Coco, Fidel and I marked an unseasonably warm day yesterday with a trip to the cemetery, which consisted of about half an hour of "yep, nice graves" and the occasional photograph before the lure of the beer across the street became too great (another good note: they have Dogfish Head on tap, not something you sneeze at in Atlanta). We sat up top and drank and gorged (I had something called "Spicy Rat Toes" -- jalapenos stuffed with shrimp and wrapped in bacon, then dipped in ranch), and I made the usual vows to start visiting more often. Probably largely empty -- like I said, it's just a little beyond my normal radius. But hopefully I'll start doing a better job of remembering that it's out there.

Six Feet Under's web site is here, with a variety of anecdotes/information about the history and area. One more reason to like them.

Monday, February 04, 2008

Down By the Railyard

This is a bit confusing: I know I've been out taking photos of the old Pullman Yards before, but I don't seem to have ever posted the pictures. So this morning, trying to keep post-Super Bowl lethargy from gluing my still-sick ass to the couch, I went over to the nether lands between Atlanta and Decatur to get my old building fix.

The Pullman Yards have existed in a limbo for some years now. The buildings date back to the early 20th century -- the Atlanta Preservation Center has a bit on them. A bunch of plans have been put forth -- no one's decided anything, though. As it is, the yards are being used for some uncertain purpose (yes, I could probably look it up) while the buildings molder.

All the below pictures were shot through a fence -- if I'd felt snoopy I could have got some much better stuff, but sick + didn't get enough sleep last night = lack of ambition.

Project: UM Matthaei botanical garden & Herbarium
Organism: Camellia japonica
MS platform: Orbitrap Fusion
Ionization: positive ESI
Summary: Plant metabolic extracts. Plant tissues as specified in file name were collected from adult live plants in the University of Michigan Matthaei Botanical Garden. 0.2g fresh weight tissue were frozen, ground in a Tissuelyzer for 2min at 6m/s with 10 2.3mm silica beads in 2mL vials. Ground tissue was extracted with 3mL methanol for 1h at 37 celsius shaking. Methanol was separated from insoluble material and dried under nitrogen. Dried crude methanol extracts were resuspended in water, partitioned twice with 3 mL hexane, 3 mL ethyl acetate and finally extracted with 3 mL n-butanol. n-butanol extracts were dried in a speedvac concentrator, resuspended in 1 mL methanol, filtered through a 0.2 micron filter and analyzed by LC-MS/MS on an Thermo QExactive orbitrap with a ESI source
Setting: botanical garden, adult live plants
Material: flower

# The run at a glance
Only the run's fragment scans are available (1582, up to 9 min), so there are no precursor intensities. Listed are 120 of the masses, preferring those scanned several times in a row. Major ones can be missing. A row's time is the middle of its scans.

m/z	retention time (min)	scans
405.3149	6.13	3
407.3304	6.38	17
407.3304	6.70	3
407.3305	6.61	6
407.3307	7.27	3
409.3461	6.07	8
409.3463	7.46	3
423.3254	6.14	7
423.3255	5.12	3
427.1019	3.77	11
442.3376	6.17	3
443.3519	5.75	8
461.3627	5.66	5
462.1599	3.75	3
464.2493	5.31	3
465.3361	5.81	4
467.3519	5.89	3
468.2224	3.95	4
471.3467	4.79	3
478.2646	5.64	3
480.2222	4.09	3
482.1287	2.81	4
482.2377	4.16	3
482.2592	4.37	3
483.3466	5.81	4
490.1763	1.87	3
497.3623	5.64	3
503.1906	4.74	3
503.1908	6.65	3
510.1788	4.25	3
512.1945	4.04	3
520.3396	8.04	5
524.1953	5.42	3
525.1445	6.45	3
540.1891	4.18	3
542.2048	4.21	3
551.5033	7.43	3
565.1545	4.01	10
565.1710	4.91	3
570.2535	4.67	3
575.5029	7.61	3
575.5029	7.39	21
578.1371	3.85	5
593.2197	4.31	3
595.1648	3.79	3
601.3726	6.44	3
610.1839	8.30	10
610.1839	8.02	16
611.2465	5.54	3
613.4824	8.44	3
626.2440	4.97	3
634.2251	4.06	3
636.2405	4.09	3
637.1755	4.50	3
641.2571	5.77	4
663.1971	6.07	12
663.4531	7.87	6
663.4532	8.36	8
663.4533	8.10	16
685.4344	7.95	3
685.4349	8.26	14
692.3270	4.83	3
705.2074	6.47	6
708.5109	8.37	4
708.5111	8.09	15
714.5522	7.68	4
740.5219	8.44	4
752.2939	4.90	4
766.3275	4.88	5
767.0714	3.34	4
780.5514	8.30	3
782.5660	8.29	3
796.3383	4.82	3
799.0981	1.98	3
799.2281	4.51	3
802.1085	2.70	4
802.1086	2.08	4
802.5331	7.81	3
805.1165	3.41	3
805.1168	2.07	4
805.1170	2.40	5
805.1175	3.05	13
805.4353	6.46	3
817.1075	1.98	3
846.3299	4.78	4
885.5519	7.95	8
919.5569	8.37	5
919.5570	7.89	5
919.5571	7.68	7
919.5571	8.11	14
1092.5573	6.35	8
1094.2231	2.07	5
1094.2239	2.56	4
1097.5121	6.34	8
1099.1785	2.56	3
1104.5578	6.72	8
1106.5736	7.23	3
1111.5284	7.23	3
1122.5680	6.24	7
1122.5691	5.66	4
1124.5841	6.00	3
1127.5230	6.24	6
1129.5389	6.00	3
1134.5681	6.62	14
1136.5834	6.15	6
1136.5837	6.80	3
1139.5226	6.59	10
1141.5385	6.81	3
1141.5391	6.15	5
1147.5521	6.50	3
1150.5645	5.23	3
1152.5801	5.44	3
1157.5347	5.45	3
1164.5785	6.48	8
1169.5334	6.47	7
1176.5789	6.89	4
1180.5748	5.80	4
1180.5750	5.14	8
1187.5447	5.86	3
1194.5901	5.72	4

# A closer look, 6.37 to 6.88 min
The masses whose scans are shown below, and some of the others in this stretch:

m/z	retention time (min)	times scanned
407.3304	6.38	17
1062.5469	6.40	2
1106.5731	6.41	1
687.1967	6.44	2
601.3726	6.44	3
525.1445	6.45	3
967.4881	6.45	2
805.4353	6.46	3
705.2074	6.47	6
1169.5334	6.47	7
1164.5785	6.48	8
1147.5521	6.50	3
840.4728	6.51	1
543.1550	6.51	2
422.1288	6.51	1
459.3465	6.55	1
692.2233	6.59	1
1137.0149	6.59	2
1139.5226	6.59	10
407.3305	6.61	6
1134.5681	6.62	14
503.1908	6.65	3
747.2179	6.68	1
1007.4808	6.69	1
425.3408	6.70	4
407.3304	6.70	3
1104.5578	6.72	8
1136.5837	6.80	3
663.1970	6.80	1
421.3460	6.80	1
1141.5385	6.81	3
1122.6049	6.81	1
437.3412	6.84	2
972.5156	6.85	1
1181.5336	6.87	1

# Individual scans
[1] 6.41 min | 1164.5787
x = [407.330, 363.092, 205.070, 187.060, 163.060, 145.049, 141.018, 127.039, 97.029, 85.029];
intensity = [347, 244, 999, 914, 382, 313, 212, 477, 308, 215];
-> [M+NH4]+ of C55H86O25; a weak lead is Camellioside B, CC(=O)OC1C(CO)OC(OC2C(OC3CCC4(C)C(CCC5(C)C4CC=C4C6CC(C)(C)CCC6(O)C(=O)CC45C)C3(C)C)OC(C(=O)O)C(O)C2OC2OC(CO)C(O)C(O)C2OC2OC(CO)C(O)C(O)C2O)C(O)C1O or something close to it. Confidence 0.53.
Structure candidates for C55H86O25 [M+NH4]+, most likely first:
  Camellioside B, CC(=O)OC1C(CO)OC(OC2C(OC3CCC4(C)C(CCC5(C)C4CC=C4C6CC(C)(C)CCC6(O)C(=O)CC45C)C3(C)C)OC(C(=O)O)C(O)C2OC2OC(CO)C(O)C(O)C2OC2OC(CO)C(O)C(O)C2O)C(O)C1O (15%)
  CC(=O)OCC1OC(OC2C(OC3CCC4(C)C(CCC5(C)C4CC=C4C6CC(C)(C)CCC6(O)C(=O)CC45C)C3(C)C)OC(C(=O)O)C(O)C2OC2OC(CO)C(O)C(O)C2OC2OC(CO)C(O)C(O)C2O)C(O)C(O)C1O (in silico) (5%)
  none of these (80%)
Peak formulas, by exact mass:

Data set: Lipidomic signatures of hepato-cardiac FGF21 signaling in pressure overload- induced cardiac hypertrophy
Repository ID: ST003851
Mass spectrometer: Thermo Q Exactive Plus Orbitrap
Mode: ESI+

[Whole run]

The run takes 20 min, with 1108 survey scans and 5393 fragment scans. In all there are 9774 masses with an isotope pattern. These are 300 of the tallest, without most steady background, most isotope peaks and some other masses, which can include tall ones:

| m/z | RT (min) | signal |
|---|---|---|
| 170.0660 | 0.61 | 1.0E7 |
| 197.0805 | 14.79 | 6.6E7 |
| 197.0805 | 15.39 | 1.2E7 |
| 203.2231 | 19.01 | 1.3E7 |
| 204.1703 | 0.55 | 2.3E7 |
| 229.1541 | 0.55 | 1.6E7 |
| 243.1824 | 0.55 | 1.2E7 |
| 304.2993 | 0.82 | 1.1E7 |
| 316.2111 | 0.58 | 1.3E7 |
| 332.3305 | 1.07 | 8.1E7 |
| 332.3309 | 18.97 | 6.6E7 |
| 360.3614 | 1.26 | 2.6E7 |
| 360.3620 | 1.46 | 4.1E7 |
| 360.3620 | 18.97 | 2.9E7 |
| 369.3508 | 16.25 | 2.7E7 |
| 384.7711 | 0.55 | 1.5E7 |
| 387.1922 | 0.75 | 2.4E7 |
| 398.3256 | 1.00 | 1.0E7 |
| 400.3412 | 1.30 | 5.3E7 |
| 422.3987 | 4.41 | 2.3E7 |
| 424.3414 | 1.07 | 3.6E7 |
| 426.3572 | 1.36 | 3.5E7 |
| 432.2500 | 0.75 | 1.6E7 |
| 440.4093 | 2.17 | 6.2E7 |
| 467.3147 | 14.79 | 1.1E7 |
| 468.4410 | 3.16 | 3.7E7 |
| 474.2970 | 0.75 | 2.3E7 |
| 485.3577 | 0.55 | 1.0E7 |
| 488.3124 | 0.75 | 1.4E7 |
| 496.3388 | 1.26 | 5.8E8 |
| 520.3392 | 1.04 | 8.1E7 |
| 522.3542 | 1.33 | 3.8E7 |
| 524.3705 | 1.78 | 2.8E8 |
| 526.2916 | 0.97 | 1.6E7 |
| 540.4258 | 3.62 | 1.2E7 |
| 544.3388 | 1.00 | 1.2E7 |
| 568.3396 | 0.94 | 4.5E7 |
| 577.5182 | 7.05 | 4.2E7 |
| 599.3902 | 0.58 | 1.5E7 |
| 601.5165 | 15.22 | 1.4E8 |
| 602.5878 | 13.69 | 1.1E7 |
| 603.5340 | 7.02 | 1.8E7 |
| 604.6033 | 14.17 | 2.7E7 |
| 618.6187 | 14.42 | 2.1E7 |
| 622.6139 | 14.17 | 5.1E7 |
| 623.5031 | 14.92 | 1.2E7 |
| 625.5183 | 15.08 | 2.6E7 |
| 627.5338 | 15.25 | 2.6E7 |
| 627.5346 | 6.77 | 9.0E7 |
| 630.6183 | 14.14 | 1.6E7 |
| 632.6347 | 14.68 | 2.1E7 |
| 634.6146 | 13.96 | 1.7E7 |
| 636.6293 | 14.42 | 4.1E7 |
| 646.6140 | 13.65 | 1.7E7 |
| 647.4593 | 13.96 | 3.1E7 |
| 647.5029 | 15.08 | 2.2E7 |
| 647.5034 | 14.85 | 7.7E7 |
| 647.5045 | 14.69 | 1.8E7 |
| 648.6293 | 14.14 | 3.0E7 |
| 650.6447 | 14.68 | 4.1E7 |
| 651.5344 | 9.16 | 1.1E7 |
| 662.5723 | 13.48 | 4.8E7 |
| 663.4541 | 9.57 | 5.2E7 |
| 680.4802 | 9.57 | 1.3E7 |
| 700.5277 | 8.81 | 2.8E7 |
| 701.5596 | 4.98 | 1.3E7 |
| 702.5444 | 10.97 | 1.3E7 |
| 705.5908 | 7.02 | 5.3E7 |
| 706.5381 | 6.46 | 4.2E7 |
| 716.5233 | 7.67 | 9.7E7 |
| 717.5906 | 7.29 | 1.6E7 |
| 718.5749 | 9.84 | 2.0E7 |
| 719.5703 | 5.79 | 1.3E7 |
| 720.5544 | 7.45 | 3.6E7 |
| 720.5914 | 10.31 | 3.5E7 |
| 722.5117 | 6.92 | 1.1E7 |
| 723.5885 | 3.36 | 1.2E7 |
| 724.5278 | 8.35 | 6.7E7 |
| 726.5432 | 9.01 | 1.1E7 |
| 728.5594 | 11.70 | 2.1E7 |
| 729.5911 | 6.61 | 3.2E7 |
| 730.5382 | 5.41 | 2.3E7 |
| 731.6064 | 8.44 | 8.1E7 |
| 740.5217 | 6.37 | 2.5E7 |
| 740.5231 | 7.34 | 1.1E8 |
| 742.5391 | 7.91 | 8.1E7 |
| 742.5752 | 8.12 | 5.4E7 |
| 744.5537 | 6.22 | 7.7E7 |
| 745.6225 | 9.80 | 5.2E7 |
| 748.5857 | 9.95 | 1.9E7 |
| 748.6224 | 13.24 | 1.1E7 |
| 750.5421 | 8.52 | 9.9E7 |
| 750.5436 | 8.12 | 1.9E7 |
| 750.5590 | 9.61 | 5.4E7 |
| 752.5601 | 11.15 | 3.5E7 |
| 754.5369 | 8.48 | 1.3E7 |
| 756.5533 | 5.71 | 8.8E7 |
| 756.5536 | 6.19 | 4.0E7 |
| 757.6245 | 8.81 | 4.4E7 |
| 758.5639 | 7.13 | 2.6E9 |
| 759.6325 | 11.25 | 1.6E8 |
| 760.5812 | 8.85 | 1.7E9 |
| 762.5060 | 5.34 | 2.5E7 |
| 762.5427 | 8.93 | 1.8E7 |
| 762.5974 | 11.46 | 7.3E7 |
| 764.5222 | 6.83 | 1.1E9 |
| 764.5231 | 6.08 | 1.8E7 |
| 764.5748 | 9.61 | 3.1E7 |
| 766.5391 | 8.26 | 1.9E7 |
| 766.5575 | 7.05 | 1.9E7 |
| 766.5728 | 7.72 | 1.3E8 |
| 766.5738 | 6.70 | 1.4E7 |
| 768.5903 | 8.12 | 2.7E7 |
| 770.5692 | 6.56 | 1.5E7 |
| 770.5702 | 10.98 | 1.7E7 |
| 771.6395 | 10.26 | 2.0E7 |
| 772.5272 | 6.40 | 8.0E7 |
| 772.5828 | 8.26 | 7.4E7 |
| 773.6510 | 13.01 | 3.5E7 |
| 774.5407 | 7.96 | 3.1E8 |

Kind of stealing my own thunder here -- Phreakmonkey has been to Pullman a few times, and actually went in -- and got loads of cool stuff.

* * *

I planned to do a Super Bowl post last night, but was too tired when I got home -- and today, all I can muster up is "that was a mighty fine match, sirrah!" or something. So screw it. Instead, I give you the coolest thing I've seen recently (link swiped from Boing Boing).

Friday, February 01, 2008

The Day After

How the PPA celebrates: the Tomas Kloucek cake. Thanks to the Ski Bum for what's definitely the coolest birthday cake I've ever seen.

Owing to my illness-related physical degeneration (worse than I thought -- judging by the candles, people think I'm 53 rather than 35), I was kind of restrained last night. A pleasant, low-key entrance to my final 36th year.

Odd dream from the other night: I was in Panama, and struck up a conversation with novelist/Boing Boing guy Cory Doctorow (I've never read anything by him, but I've been meaning to pick up "Someone Comes to Town, Someone Leaves Town"). He said he was living on top of a mountain (just checked, and Panama does indeed have mountains), and his job was to receive transmissions (from Asia) of cricket scores, translate the scores, and then beam them back to Asia. He had to do this at night, but that was ok (he said), because he was only allowed to see his family during the day.

Go figure.